As I sit here snowed in and killing time with the DVR, allow me a moment of genuine respect for The Blacklist–and to clarify this blog’s potentially inflammatory headline. You’re not stupid if you watch this NBC thriller. It’s an action thriller in which the larger-than-life portions are actually generated by the drama, particularly the scenery chewing performance of one James Spader.
But it’s also not a particularly smart show: the direction is workmanlike, without any of the flair or style of the cancelled Hannibal, and there’s more exposition than banter, which is generally a bad sign for a show. Its leads are ill-defined beyond the fact that one of them, the amoral anti-hero has just enough morals to make him a palatable protagonist: he’s doing things outside the system only because it’s corrupt–the shadowy Cabal controls the government. The other two, Liz and Tom, are breaking laws left and right, but it’s out of love, largely; beyond that, they have no real personality, just as Ressler and Cooper–the FBI agents now pursuing or aiding Liz, a former agent (see also: Quantico)–are driven by the case-of-the-week, as malleable as necessary to keep the plot moving.
None of this is the point, though. You’re not meant to think about the plausibility of The Blacklist, you’re supposed to watch people kick-ass and triumph, at any cost, over the truly evil and despicable people out there. And that’s where The Blacklist gets you, because it’s constantly questioning what’s truly despicable. Is an abortionist really all that horrific once you’ve seen women imprisoned, strapped to tables, forced to churn out children in some sort of slave-labor baby mill? The Djinn helps people to live out their revenge fantasies, but can you blame him for seeking justice against his father–the sort of man who, unwilling to accept that his son was gay, chopped off his penis and turned him into a woman? No, people who have problems with how other people self-identify and live their lives are, frankly, stupid, and this show, which is secretly slipping in stuff like this among all the other blatantly unsubtle explosions and gunfire, is designed for them. It’s almost as if it’s being stupid on purpose, flying low so as to reach that common denominator that usually just shuts out anything at odds with their religion or gut. Given all the anti-elitist talk, perhaps it takes a crude medium to reach certain people.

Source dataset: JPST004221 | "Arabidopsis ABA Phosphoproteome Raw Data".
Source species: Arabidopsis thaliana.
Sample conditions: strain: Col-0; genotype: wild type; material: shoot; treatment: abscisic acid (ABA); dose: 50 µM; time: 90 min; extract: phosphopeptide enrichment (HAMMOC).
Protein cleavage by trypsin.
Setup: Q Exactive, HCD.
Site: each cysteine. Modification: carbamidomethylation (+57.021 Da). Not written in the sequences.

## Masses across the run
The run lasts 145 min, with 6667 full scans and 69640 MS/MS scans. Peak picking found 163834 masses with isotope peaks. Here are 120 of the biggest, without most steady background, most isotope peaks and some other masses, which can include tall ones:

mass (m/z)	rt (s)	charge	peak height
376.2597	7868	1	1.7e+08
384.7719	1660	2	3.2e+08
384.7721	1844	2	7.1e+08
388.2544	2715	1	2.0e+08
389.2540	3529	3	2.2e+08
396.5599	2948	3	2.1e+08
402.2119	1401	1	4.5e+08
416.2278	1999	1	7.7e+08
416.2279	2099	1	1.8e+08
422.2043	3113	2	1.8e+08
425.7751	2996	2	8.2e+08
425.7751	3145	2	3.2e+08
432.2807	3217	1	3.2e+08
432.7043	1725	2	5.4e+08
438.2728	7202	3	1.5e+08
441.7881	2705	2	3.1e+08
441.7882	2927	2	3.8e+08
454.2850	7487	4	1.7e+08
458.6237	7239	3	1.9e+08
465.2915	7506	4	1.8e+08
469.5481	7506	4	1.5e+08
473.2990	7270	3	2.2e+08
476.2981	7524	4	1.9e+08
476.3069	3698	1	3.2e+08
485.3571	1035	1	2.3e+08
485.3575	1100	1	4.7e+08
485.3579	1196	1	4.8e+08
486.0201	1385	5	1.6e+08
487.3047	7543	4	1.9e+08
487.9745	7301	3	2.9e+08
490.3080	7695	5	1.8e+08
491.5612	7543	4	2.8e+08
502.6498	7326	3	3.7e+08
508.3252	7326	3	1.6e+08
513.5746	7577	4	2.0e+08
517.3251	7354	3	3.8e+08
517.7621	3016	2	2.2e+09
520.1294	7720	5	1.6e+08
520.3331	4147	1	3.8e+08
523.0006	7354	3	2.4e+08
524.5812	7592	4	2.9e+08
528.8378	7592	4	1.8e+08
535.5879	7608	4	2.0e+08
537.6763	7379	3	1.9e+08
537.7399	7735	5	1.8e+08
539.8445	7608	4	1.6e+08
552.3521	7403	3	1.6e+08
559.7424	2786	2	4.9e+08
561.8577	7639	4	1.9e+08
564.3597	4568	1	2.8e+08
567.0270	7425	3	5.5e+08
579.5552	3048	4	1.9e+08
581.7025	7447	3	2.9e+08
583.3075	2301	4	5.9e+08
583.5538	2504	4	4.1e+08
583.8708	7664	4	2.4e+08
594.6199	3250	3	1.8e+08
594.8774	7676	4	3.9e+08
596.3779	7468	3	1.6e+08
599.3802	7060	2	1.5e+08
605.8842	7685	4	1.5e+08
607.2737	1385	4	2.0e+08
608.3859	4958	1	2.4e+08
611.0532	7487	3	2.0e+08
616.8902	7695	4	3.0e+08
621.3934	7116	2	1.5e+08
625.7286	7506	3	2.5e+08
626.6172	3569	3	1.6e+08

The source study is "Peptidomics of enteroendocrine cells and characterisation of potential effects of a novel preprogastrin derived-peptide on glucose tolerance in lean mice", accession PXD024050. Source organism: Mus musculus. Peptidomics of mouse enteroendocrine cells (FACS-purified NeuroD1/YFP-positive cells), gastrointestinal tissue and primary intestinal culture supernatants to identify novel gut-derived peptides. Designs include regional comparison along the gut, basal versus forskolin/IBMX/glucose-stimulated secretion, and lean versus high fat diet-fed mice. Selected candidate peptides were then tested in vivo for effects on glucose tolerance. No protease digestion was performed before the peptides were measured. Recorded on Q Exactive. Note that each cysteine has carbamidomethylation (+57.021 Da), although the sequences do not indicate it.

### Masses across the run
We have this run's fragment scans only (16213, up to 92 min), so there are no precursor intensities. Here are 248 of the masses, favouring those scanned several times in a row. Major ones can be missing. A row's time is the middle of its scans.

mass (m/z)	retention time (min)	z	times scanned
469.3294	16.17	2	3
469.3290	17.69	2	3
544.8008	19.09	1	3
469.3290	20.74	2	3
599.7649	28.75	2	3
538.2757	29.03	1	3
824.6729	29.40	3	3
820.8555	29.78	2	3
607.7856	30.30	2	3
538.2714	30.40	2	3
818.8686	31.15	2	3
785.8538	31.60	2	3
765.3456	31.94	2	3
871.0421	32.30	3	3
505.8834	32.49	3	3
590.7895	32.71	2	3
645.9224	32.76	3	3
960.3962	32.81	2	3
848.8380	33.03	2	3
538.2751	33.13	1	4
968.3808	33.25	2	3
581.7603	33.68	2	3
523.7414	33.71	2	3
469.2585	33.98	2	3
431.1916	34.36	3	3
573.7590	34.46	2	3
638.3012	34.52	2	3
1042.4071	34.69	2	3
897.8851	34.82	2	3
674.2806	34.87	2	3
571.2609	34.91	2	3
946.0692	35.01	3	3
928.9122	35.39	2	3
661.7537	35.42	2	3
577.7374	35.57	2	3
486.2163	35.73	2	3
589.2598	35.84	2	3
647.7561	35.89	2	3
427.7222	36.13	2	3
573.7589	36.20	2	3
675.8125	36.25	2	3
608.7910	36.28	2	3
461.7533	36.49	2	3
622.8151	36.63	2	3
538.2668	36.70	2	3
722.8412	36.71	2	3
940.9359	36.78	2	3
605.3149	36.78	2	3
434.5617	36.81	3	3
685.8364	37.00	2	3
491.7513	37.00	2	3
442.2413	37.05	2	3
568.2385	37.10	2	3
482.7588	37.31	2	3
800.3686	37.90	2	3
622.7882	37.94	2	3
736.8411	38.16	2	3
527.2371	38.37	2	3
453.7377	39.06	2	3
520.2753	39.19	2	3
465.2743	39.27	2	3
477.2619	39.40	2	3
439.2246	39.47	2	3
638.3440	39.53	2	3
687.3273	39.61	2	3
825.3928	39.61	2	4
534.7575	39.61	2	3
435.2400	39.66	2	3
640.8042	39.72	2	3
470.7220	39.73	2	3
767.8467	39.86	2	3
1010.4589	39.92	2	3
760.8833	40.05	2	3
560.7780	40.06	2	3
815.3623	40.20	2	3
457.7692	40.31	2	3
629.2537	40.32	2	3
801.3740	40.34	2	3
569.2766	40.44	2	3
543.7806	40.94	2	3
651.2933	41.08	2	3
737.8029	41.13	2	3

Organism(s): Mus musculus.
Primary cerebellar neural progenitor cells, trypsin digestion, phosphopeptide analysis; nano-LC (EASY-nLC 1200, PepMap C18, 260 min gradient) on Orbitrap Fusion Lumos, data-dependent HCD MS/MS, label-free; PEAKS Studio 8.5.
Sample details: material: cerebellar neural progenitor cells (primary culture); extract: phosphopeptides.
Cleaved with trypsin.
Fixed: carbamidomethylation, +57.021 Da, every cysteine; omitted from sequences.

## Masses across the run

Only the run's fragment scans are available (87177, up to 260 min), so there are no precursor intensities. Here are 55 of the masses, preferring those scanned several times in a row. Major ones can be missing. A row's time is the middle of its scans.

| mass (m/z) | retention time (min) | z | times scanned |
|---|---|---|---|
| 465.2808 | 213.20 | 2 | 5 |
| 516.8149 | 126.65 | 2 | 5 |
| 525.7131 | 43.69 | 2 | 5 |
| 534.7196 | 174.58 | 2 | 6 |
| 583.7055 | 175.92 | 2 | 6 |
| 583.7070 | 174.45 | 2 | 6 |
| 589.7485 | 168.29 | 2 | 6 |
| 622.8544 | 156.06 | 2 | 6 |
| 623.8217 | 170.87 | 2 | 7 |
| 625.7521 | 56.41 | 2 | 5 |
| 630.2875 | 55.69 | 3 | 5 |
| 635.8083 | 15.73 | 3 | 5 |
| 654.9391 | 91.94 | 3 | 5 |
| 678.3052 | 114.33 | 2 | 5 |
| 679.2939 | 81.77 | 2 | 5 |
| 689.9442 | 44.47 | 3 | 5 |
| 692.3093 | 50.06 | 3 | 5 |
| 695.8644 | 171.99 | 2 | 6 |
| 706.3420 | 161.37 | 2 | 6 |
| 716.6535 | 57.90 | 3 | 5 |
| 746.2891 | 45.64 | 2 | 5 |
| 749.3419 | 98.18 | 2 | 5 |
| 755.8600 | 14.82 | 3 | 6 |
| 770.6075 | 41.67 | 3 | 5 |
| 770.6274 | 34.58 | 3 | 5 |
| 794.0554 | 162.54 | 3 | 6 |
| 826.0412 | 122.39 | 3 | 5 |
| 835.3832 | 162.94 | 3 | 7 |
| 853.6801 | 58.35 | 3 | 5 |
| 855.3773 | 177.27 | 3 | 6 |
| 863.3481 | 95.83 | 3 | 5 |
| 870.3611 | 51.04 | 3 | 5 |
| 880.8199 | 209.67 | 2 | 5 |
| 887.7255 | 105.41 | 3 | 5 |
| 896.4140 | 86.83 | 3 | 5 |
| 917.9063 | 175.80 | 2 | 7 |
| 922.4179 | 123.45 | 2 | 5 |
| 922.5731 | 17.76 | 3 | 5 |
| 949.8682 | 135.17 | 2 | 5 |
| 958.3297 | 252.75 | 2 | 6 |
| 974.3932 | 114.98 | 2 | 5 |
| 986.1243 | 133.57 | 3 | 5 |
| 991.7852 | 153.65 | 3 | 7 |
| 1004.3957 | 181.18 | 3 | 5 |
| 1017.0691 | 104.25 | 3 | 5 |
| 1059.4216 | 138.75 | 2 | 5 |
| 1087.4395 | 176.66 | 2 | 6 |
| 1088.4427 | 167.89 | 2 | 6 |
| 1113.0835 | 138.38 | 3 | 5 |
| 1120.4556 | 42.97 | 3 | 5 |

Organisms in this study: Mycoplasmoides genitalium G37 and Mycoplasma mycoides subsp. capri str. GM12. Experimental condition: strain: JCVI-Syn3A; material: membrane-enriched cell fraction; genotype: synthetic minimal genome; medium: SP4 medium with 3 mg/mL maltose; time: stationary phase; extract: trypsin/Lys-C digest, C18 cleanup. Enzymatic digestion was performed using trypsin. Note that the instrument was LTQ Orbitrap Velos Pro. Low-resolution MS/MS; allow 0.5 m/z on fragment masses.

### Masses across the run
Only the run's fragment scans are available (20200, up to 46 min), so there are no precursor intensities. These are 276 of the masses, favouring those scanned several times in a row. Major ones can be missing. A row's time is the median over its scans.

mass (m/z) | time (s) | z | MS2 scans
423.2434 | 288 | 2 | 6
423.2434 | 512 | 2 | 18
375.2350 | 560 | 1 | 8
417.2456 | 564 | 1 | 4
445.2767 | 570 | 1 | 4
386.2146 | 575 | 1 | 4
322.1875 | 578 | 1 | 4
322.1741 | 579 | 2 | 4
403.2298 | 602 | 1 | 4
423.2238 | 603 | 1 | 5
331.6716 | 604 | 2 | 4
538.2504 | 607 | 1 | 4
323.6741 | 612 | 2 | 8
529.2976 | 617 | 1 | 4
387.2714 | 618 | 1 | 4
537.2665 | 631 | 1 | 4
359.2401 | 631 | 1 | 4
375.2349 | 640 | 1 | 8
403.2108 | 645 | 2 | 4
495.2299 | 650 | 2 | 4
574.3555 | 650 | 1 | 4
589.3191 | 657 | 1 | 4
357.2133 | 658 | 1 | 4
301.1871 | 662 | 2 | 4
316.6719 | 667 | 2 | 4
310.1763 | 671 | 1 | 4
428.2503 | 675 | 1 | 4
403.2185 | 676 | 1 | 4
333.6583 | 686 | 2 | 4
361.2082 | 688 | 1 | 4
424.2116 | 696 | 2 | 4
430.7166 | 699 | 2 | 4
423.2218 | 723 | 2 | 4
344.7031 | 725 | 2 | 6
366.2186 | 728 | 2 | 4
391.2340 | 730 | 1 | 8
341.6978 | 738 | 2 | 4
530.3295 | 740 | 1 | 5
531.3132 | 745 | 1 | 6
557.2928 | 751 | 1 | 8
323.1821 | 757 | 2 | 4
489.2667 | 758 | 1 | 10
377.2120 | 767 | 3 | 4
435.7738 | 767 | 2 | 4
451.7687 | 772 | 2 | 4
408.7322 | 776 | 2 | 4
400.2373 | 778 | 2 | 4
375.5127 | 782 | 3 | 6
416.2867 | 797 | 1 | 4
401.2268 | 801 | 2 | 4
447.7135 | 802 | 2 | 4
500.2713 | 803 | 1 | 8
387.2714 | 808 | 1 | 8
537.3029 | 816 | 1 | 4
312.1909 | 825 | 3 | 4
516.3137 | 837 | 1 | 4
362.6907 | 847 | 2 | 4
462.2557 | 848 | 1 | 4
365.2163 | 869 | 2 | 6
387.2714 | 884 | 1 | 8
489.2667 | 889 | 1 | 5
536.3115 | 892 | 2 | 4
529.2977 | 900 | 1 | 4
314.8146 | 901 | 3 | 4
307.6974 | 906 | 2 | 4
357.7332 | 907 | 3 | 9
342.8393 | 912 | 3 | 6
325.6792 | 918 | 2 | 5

Republicans are right to fear the media and to fret about how quickly we’ve made social progress toward equal rights and universal values over the last decade or so. They’re just wrong about where that messaging is coming from: the true heroes are stupid shows like The Blacklist.